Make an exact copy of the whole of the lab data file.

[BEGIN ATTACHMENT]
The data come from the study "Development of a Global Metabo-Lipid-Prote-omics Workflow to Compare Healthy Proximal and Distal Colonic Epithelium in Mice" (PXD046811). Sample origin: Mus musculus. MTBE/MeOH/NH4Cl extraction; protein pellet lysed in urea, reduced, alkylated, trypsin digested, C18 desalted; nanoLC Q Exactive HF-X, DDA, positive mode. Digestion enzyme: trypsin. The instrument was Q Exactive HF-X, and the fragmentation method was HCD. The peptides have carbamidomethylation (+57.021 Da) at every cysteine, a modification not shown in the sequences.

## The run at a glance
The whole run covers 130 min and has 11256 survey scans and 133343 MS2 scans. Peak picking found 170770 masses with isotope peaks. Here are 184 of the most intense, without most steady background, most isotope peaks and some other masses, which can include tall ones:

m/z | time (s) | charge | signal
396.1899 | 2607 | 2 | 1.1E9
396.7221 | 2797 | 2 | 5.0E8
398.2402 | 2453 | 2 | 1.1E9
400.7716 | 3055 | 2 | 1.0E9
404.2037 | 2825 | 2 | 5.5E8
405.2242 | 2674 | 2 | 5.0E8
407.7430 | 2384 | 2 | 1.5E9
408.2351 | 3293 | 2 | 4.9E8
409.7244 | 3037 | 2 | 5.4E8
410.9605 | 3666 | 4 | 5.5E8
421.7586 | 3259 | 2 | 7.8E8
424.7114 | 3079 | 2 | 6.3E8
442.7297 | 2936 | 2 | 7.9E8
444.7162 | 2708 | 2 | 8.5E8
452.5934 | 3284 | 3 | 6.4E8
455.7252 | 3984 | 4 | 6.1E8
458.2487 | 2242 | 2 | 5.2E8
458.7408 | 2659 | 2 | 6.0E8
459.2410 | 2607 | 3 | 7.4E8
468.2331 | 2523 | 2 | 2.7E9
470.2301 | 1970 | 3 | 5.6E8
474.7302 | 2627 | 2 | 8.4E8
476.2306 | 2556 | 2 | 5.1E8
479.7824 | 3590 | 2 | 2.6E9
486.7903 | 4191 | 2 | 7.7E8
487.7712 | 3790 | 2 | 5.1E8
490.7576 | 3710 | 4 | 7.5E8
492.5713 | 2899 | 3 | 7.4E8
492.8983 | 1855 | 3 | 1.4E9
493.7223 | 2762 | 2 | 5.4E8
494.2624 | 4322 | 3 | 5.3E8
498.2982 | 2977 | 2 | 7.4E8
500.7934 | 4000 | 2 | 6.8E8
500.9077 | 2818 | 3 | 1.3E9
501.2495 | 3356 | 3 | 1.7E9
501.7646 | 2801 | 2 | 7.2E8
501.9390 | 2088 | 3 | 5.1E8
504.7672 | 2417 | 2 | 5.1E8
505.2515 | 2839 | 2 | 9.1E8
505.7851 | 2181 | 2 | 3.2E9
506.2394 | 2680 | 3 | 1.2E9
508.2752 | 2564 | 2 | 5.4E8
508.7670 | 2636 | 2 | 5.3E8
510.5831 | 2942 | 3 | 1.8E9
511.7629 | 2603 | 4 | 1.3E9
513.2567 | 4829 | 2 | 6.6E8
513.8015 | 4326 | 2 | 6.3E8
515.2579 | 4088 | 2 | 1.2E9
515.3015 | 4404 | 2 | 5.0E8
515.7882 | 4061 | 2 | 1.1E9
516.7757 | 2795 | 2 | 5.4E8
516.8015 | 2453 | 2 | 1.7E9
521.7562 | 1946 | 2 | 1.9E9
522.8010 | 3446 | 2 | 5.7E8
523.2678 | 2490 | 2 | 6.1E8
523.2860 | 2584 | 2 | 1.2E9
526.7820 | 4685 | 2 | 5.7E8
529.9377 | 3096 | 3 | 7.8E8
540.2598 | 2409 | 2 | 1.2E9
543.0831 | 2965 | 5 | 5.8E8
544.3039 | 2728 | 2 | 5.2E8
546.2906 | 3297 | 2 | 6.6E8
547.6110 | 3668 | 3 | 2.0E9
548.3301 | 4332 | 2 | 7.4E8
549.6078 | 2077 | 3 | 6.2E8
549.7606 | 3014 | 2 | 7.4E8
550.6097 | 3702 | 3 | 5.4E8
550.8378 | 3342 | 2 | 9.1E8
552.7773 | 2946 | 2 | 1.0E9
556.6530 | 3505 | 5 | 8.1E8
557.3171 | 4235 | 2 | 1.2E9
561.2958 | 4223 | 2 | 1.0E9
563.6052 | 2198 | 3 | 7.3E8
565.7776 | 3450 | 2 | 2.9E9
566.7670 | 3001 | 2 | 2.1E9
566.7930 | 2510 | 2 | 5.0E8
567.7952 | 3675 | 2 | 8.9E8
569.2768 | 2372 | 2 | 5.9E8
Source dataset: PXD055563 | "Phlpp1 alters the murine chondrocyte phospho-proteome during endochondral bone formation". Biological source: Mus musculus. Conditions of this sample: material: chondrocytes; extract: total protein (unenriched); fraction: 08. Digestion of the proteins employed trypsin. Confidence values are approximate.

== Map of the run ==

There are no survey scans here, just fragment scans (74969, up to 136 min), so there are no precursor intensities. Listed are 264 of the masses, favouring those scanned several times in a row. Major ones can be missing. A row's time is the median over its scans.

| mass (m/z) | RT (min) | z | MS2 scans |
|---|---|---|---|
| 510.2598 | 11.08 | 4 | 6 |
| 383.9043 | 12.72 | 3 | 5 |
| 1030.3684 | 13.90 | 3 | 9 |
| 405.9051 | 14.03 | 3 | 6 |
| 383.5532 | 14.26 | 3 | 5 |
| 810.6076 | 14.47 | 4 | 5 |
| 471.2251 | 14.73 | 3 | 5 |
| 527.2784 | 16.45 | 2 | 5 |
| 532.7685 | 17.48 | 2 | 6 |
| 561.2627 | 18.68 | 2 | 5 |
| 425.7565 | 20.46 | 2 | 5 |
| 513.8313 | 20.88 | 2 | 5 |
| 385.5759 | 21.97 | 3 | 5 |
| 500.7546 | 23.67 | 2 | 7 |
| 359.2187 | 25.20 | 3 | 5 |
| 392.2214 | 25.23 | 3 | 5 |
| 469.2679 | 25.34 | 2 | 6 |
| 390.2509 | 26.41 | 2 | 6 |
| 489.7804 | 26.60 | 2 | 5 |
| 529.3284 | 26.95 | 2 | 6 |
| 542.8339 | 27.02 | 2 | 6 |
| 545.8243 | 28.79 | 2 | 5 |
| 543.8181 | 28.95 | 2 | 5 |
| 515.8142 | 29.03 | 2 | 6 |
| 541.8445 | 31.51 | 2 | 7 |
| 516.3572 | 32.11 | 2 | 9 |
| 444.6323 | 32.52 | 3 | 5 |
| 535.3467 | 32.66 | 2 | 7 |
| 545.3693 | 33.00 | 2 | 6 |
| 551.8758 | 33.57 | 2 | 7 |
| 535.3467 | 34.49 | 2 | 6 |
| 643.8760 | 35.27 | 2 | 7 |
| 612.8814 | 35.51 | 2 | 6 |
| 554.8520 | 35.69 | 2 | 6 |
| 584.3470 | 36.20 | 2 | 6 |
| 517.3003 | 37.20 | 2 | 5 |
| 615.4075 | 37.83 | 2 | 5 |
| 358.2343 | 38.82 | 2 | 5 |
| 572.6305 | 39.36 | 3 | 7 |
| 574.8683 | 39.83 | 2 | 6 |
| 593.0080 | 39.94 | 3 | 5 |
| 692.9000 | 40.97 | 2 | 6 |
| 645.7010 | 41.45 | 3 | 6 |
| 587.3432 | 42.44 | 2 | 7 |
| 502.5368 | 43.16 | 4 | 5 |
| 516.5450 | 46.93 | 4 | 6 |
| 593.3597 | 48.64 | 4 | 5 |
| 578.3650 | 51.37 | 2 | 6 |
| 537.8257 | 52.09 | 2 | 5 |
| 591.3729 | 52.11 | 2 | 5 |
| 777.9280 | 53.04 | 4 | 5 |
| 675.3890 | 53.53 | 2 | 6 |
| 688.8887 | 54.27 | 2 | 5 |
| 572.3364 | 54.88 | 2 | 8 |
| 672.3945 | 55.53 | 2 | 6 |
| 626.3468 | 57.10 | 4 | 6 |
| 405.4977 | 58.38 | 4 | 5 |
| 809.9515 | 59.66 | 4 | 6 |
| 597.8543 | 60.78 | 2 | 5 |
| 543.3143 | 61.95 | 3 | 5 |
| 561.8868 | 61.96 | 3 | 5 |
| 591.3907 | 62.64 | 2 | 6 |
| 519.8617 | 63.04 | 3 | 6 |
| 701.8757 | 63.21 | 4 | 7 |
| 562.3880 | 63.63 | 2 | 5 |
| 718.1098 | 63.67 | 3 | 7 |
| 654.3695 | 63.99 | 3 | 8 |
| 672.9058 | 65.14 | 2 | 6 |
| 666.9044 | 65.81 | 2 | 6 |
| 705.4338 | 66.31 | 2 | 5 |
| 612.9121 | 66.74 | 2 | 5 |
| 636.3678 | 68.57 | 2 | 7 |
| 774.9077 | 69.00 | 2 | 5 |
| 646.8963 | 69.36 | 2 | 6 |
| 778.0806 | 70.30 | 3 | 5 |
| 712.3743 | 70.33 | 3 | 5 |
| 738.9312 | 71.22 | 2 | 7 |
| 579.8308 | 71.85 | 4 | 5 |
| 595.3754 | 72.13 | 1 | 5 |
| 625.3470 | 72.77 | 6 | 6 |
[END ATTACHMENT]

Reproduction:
The data come from the study "Development of a Global Metabo-Lipid-Prote-omics Workflow to Compare Healthy Proximal and Distal Colonic Epithelium in Mice" (PXD046811). Sample origin: Mus musculus. MTBE/MeOH/NH4Cl extraction; protein pellet lysed in urea, reduced, alkylated, trypsin digested, C18 desalted; nanoLC Q Exactive HF-X, DDA, positive mode. Digestion enzyme: trypsin. The instrument was Q Exactive HF-X, and the fragmentation method was HCD. The peptides have carbamidomethylation (+57.021 Da) at every cysteine, a modification not shown in the sequences.

## The run at a glance
The whole run covers 130 min and has 11256 survey scans and 133343 MS2 scans. Peak picking found 170770 masses with isotope peaks. Here are 184 of the most intense, without most steady background, most isotope peaks and some other masses, which can include tall ones:

m/z | time (s) | charge | signal
396.1899 | 2607 | 2 | 1.1E9
396.7221 | 2797 | 2 | 5.0E8
398.2402 | 2453 | 2 | 1.1E9
400.7716 | 3055 | 2 | 1.0E9
404.2037 | 2825 | 2 | 5.5E8
405.2242 | 2674 | 2 | 5.0E8
407.7430 | 2384 | 2 | 1.5E9
408.2351 | 3293 | 2 | 4.9E8
409.7244 | 3037 | 2 | 5.4E8
410.9605 | 3666 | 4 | 5.5E8
421.7586 | 3259 | 2 | 7.8E8
424.7114 | 3079 | 2 | 6.3E8
442.7297 | 2936 | 2 | 7.9E8
444.7162 | 2708 | 2 | 8.5E8
452.5934 | 3284 | 3 | 6.4E8
455.7252 | 3984 | 4 | 6.1E8
458.2487 | 2242 | 2 | 5.2E8
458.7408 | 2659 | 2 | 6.0E8
459.2410 | 2607 | 3 | 7.4E8
468.2331 | 2523 | 2 | 2.7E9
470.2301 | 1970 | 3 | 5.6E8
474.7302 | 2627 | 2 | 8.4E8
476.2306 | 2556 | 2 | 5.1E8
479.7824 | 3590 | 2 | 2.6E9
486.7903 | 4191 | 2 | 7.7E8
487.7712 | 3790 | 2 | 5.1E8
490.7576 | 3710 | 4 | 7.5E8
492.5713 | 2899 | 3 | 7.4E8
492.8983 | 1855 | 3 | 1.4E9
493.7223 | 2762 | 2 | 5.4E8
494.2624 | 4322 | 3 | 5.3E8
498.2982 | 2977 | 2 | 7.4E8
500.7934 | 4000 | 2 | 6.8E8
500.9077 | 2818 | 3 | 1.3E9
501.2495 | 3356 | 3 | 1.7E9
501.7646 | 2801 | 2 | 7.2E8
501.9390 | 2088 | 3 | 5.1E8
504.7672 | 2417 | 2 | 5.1E8
505.2515 | 2839 | 2 | 9.1E8
505.7851 | 2181 | 2 | 3.2E9
506.2394 | 2680 | 3 | 1.2E9
508.2752 | 2564 | 2 | 5.4E8
508.7670 | 2636 | 2 | 5.3E8
510.5831 | 2942 | 3 | 1.8E9
511.7629 | 2603 | 4 | 1.3E9
513.2567 | 4829 | 2 | 6.6E8
513.8015 | 4326 | 2 | 6.3E8
515.2579 | 4088 | 2 | 1.2E9
515.3015 | 4404 | 2 | 5.0E8
515.7882 | 4061 | 2 | 1.1E9
516.7757 | 2795 | 2 | 5.4E8
516.8015 | 2453 | 2 | 1.7E9
521.7562 | 1946 | 2 | 1.9E9
522.8010 | 3446 | 2 | 5.7E8
523.2678 | 2490 | 2 | 6.1E8
523.2860 | 2584 | 2 | 1.2E9
526.7820 | 4685 | 2 | 5.7E8
529.9377 | 3096 | 3 | 7.8E8
540.2598 | 2409 | 2 | 1.2E9
543.0831 | 2965 | 5 | 5.8E8
544.3039 | 2728 | 2 | 5.2E8
546.2906 | 3297 | 2 | 6.6E8
547.6110 | 3668 | 3 | 2.0E9
548.3301 | 4332 | 2 | 7.4E8
549.6078 | 2077 | 3 | 6.2E8
549.7606 | 3014 | 2 | 7.4E8
550.6097 | 3702 | 3 | 5.4E8
550.8378 | 3342 | 2 | 9.1E8
552.7773 | 2946 | 2 | 1.0E9
556.6530 | 3505 | 5 | 8.1E8
557.3171 | 4235 | 2 | 1.2E9
561.2958 | 4223 | 2 | 1.0E9
563.6052 | 2198 | 3 | 7.3E8
565.7776 | 3450 | 2 | 2.9E9
566.7670 | 3001 | 2 | 2.1E9
566.7930 | 2510 | 2 | 5.0E8
567.7952 | 3675 | 2 | 8.9E8
569.2768 | 2372 | 2 | 5.9E8
Source dataset: PXD055563 | "Phlpp1 alters the murine chondrocyte phospho-proteome during endochondral bone formation". Biological source: Mus musculus. Conditions of this sample: material: chondrocytes; extract: total protein (unenriched); fraction: 08. Digestion of the proteins employed trypsin. Confidence values are approximate.

== Map of the run ==

There are no survey scans here, just fragment scans (74969, up to 136 min), so there are no precursor intensities. Listed are 264 of the masses, favouring those scanned several times in a row. Major ones can be missing. A row's time is the median over its scans.

| mass (m/z) | RT (min) | z | MS2 scans |
|---|---|---|---|
| 510.2598 | 11.08 | 4 | 6 |
| 383.9043 | 12.72 | 3 | 5 |
| 1030.3684 | 13.90 | 3 | 9 |
| 405.9051 | 14.03 | 3 | 6 |
| 383.5532 | 14.26 | 3 | 5 |
| 810.6076 | 14.47 | 4 | 5 |
| 471.2251 | 14.73 | 3 | 5 |
| 527.2784 | 16.45 | 2 | 5 |
| 532.7685 | 17.48 | 2 | 6 |
| 561.2627 | 18.68 | 2 | 5 |
| 425.7565 | 20.46 | 2 | 5 |
| 513.8313 | 20.88 | 2 | 5 |
| 385.5759 | 21.97 | 3 | 5 |
| 500.7546 | 23.67 | 2 | 7 |
| 359.2187 | 25.20 | 3 | 5 |
| 392.2214 | 25.23 | 3 | 5 |
| 469.2679 | 25.34 | 2 | 6 |
| 390.2509 | 26.41 | 2 | 6 |
| 489.7804 | 26.60 | 2 | 5 |
| 529.3284 | 26.95 | 2 | 6 |
| 542.8339 | 27.02 | 2 | 6 |
| 545.8243 | 28.79 | 2 | 5 |
| 543.8181 | 28.95 | 2 | 5 |
| 515.8142 | 29.03 | 2 | 6 |
| 541.8445 | 31.51 | 2 | 7 |
| 516.3572 | 32.11 | 2 | 9 |
| 444.6323 | 32.52 | 3 | 5 |
| 535.3467 | 32.66 | 2 | 7 |
| 545.3693 | 33.00 | 2 | 6 |
| 551.8758 | 33.57 | 2 | 7 |
| 535.3467 | 34.49 | 2 | 6 |
| 643.8760 | 35.27 | 2 | 7 |
| 612.8814 | 35.51 | 2 | 6 |
| 554.8520 | 35.69 | 2 | 6 |
| 584.3470 | 36.20 | 2 | 6 |
| 517.3003 | 37.20 | 2 | 5 |
| 615.4075 | 37.83 | 2 | 5 |
| 358.2343 | 38.82 | 2 | 5 |
| 572.6305 | 39.36 | 3 | 7 |
| 574.8683 | 39.83 | 2 | 6 |
| 593.0080 | 39.94 | 3 | 5 |
| 692.9000 | 40.97 | 2 | 6 |
| 645.7010 | 41.45 | 3 | 6 |
| 587.3432 | 42.44 | 2 | 7 |
| 502.5368 | 43.16 | 4 | 5 |
| 516.5450 | 46.93 | 4 | 6 |
| 593.3597 | 48.64 | 4 | 5 |
| 578.3650 | 51.37 | 2 | 6 |
| 537.8257 | 52.09 | 2 | 5 |
| 591.3729 | 52.11 | 2 | 5 |
| 777.9280 | 53.04 | 4 | 5 |
| 675.3890 | 53.53 | 2 | 6 |
| 688.8887 | 54.27 | 2 | 5 |
| 572.3364 | 54.88 | 2 | 8 |
| 672.3945 | 55.53 | 2 | 6 |
| 626.3468 | 57.10 | 4 | 6 |
| 405.4977 | 58.38 | 4 | 5 |
| 809.9515 | 59.66 | 4 | 6 |
| 597.8543 | 60.78 | 2 | 5 |
| 543.3143 | 61.95 | 3 | 5 |
| 561.8868 | 61.96 | 3 | 5 |
| 591.3907 | 62.64 | 2 | 6 |
| 519.8617 | 63.04 | 3 | 6 |
| 701.8757 | 63.21 | 4 | 7 |
| 562.3880 | 63.63 | 2 | 5 |
| 718.1098 | 63.67 | 3 | 7 |
| 654.3695 | 63.99 | 3 | 8 |
| 672.9058 | 65.14 | 2 | 6 |
| 666.9044 | 65.81 | 2 | 6 |
| 705.4338 | 66.31 | 2 | 5 |
| 612.9121 | 66.74 | 2 | 5 |
| 636.3678 | 68.57 | 2 | 7 |
| 774.9077 | 69.00 | 2 | 5 |
| 646.8963 | 69.36 | 2 | 6 |
| 778.0806 | 70.30 | 3 | 5 |
| 712.3743 | 70.33 | 3 | 5 |
| 738.9312 | 71.22 | 2 | 7 |
| 579.8308 | 71.85 | 4 | 5 |
| 595.3754 | 72.13 | 1 | 5 |
| 625.3470 | 72.77 | 6 | 6 |